United Hollywood, the news blog founded by a group of Writers Guild of America strike captains, is reporting that the WGA has signed an interim agreement with Marvel Studios " that will put writers immediately back to work on the Marvel Studios development slate."
Marvel Studios chairman David Maisel said that they "look forward to resuming work with writers on our future projects including Captain America, Thor, Ant-Man, and The Avengers."
The WGA also signed an interim agreement with independent film studio Lionsgate, whose upcoming work includes Rambo, Tyler Perry’s Meet the Browns, Forbidden Kingdom, Punisher 2, and The Spirit.
As I’ve made clear in previous columns, I like reading. I have Bloglines subscriptions to almost 700 blogs, of which I probably read 400-500 pretty regularly. I tend to group my blog subscriptions into two major categories, culture and politics – what I call "news and views" – although lately I’ve been supplementing those with blogs speaking to other interests of mine, like food and grammar and LOLcats. And I’ve noticed the same problem with these blogs, particularly the political ones, which I came across in just about every hobby of mine through the years. By and large, the writers seem to believe their subject matter is the only one worth pontificating about, and any blogger who has "outside" interests is not worthy to be in their circle.
We live in an era of divide and conquer, where each faction is encouraged into its own little category, where the idea of a well-rounded individual is anathema to getting ahead, where specialization is the order of the day. Because of deadline pressures, many artists who make their living doing comic books have to choose between penciling and inking. My husband is fond of noting that in England, where he lived for the first 36 years of his life, there was no such artificial division of labour when he learnt his craft. Imagine his frustration when we were going over the rudiments of baseball and he found out about all the different subdivisions of pitchers and fielders! He still can’t understand how a professional ballplayer can’t field at just about any position, and why most pitchers can’t complete an entire game. To tell you the truth, the part of me that’s been a baseball fanatic since girlhood, and remembers lots of complete games, readily agrees.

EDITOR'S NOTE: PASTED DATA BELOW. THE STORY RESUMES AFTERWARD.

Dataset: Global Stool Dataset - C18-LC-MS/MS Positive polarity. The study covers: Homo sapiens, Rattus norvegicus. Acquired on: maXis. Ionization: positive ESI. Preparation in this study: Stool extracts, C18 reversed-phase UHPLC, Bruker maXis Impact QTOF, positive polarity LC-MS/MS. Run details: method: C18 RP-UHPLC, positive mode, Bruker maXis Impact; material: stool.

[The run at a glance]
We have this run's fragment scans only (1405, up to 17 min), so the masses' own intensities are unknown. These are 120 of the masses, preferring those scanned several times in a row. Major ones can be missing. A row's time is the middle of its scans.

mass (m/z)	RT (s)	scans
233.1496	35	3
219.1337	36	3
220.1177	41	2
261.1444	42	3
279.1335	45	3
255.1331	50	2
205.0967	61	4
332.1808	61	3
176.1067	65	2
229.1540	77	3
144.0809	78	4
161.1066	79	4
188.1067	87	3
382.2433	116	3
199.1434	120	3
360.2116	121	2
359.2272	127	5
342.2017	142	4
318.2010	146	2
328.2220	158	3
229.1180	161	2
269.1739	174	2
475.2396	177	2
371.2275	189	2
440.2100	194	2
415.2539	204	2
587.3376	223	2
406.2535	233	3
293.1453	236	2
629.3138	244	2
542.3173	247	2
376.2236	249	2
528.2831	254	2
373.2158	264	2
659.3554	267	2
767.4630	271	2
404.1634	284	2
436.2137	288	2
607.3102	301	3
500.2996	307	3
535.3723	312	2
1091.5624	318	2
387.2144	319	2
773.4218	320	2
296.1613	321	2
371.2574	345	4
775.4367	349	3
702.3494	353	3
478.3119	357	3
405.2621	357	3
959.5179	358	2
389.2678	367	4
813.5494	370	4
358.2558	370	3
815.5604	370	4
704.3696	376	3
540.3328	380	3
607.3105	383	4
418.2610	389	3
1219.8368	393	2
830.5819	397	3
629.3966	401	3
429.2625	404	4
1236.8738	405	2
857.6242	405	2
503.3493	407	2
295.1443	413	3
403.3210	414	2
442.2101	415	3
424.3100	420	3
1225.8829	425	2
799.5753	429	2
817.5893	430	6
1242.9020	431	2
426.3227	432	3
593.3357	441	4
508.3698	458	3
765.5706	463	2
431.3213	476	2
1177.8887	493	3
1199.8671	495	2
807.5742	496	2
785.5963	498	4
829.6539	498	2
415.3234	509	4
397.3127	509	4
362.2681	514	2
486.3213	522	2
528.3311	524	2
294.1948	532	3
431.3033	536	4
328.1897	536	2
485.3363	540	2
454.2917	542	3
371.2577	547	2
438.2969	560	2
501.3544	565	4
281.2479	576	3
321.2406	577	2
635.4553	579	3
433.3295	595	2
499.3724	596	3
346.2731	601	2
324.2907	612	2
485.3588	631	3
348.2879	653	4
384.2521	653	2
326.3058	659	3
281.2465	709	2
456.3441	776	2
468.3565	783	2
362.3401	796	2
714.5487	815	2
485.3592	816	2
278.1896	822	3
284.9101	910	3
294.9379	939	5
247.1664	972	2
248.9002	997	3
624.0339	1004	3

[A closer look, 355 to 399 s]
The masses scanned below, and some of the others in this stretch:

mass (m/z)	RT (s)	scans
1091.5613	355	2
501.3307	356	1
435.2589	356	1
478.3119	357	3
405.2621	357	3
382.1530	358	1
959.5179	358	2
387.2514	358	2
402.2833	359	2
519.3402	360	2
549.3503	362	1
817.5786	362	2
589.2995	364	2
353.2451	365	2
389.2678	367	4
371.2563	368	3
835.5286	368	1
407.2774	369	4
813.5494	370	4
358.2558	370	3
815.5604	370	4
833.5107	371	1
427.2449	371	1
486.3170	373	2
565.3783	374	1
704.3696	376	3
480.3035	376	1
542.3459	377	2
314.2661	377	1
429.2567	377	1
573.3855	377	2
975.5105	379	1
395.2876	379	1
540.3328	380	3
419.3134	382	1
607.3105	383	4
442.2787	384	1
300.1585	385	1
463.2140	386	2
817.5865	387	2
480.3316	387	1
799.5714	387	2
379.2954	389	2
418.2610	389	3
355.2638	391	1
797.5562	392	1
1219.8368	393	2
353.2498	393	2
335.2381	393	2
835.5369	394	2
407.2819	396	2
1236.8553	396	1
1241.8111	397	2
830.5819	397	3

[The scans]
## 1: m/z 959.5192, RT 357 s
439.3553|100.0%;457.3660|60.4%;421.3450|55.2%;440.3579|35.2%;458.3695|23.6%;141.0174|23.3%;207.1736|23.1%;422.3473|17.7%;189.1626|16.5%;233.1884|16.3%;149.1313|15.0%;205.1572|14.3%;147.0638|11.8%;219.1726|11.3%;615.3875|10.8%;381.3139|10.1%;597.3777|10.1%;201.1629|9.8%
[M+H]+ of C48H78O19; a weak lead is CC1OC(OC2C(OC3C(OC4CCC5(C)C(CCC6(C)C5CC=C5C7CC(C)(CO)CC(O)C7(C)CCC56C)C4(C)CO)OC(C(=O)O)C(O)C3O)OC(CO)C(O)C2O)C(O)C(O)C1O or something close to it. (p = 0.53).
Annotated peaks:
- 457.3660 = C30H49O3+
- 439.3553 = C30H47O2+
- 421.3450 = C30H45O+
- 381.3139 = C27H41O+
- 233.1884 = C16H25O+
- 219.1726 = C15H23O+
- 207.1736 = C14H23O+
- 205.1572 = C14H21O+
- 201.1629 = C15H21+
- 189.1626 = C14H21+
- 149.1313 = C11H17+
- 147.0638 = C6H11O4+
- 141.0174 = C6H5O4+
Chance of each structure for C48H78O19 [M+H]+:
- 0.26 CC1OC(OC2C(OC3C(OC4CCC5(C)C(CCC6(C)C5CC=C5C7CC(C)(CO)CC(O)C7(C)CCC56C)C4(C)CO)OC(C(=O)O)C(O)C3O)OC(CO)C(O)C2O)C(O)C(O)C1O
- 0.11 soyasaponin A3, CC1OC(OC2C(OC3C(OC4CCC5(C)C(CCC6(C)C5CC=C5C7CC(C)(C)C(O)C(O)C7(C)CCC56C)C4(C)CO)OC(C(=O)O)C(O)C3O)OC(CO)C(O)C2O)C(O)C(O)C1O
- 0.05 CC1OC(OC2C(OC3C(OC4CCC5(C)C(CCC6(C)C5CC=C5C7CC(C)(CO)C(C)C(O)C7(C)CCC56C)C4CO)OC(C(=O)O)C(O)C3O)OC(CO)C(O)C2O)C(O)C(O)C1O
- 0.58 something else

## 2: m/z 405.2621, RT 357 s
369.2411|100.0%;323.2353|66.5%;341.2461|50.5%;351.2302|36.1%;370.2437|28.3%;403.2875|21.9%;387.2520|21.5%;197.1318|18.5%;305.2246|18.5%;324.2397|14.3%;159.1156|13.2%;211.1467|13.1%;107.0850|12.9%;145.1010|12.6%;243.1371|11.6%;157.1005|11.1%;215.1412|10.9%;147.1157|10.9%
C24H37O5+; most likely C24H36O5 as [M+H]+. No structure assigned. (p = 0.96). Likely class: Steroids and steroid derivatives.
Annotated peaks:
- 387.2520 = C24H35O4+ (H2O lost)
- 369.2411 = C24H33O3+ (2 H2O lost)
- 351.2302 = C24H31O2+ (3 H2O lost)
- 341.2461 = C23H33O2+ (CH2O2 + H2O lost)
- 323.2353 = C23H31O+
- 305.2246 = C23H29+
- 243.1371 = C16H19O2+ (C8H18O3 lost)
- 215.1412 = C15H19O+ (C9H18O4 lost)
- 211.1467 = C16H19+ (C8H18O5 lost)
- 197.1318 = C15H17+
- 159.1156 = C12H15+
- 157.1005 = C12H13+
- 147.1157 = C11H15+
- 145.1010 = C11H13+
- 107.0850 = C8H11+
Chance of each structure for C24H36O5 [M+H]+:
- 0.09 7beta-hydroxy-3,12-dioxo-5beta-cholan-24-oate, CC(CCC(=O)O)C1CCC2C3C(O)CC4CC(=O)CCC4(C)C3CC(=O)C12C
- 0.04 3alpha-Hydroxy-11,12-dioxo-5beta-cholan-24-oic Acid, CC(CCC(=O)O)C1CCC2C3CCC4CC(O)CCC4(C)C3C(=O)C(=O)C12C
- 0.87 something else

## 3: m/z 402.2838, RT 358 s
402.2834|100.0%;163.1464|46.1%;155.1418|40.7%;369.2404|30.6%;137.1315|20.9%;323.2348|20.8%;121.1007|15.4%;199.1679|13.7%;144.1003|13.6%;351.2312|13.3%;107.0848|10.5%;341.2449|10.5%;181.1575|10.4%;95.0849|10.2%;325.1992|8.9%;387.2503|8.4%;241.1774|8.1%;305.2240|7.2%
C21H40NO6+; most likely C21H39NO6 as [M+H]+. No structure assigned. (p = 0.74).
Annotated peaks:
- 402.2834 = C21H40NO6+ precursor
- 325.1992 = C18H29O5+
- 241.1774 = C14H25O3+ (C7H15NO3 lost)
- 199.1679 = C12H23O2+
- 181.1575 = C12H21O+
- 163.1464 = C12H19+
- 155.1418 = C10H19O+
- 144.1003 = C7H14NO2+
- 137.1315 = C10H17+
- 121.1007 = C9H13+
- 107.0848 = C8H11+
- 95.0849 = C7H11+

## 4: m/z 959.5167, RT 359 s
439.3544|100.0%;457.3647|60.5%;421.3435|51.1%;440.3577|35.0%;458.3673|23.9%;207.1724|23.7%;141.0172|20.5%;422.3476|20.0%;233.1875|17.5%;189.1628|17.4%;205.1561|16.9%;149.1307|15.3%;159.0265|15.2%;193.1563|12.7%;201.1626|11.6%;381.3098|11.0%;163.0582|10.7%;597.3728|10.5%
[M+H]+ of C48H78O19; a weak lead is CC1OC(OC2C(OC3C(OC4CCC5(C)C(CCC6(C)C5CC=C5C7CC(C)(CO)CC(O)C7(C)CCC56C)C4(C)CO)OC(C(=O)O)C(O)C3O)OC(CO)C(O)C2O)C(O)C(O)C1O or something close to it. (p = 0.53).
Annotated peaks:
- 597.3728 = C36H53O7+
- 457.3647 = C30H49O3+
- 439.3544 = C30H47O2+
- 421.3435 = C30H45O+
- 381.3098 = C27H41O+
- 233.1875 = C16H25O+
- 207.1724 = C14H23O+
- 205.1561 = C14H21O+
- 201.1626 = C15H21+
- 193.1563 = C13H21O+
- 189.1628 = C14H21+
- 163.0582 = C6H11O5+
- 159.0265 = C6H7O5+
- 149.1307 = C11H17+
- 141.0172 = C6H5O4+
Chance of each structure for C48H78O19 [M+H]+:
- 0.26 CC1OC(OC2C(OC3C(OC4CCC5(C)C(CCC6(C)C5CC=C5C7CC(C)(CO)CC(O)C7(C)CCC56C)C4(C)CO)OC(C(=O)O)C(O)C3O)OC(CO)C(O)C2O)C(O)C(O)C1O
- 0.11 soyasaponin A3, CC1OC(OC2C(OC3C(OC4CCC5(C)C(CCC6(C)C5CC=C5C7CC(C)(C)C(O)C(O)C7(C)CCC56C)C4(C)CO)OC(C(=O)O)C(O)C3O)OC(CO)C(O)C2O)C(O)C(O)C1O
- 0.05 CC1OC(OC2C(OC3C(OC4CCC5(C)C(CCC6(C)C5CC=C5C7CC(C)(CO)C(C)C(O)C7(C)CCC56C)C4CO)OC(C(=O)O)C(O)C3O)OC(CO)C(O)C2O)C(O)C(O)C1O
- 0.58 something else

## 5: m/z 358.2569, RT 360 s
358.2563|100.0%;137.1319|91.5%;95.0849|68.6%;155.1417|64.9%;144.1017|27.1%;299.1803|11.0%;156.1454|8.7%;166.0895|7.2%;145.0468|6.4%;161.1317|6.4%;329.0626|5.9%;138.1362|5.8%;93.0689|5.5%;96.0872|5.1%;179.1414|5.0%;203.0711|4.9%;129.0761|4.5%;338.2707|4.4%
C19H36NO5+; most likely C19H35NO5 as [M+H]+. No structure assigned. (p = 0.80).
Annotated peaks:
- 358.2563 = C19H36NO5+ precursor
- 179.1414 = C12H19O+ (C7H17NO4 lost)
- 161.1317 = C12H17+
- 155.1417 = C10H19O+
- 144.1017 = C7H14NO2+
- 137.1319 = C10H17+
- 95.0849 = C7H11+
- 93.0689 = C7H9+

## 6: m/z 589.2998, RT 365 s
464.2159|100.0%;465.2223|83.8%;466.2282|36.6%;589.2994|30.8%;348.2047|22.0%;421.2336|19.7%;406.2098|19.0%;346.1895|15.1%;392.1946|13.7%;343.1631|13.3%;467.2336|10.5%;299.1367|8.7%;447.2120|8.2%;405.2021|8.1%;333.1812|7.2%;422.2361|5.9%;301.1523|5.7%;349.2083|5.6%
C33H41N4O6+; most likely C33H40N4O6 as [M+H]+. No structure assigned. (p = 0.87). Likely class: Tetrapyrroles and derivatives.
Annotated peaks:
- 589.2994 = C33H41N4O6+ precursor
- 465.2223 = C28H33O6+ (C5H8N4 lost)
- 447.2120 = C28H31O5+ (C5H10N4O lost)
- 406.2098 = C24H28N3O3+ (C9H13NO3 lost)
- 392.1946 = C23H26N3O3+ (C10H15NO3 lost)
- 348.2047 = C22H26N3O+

But everything these days is compartmentalized to within an inch of its life. "General interest" and "Renaissance person" have become almost freakish notions these days. Why this is so in the days of "multitasking" is beyond me. We’re expected to juggle umpteen tasks simultaneously at work but we can’t choose more than one passion in our downtime?
Wow, new ComicMix contributors Shira Gregory and Rick Marshall have really done a yeoman’s (yeo-people’s?) job filling in our news section, haven’t they? Even I can’t keep up! In fact, they’ve posted so fast and furiously that many of our regular columnists have fallen off the "More News" window, so it’s a good thing I do a recap every week:
Len Wein writes that, had it not been for him blogging the terrific news about how the National Parks Service has added the cover of Batman: Nevermore to the permanent collection at the Edgar Allen Poe National Historic Site in Philadelphia, he might have left the house an hour earlier and become embroiled in a bank robbery. Notes Len, "The Batman saved my life… again."
Ran into Alex Simmons at the local diner last week, who reminded me that the next Kids’ Comic Con will take place at the Bronx Community College on Saturday, March 29. Ah, if only that wasn’t the date of my godson’s bar mitzvah! But no such excuses for the rest of you, particularly as the event will feature the announcement of the finalists in the first-ever KCC Comics Awards! The deadline for nominations is Valentine’s Day; check out this page for all the categories and to get a nominations form. The winners will be announced at this year’s New York Comic Con on Kids’ Day, April 20. And just as a reminder, Alex is also spearheading the Color of Comics exhibit at BCC, opening February 6 and running through mid-March.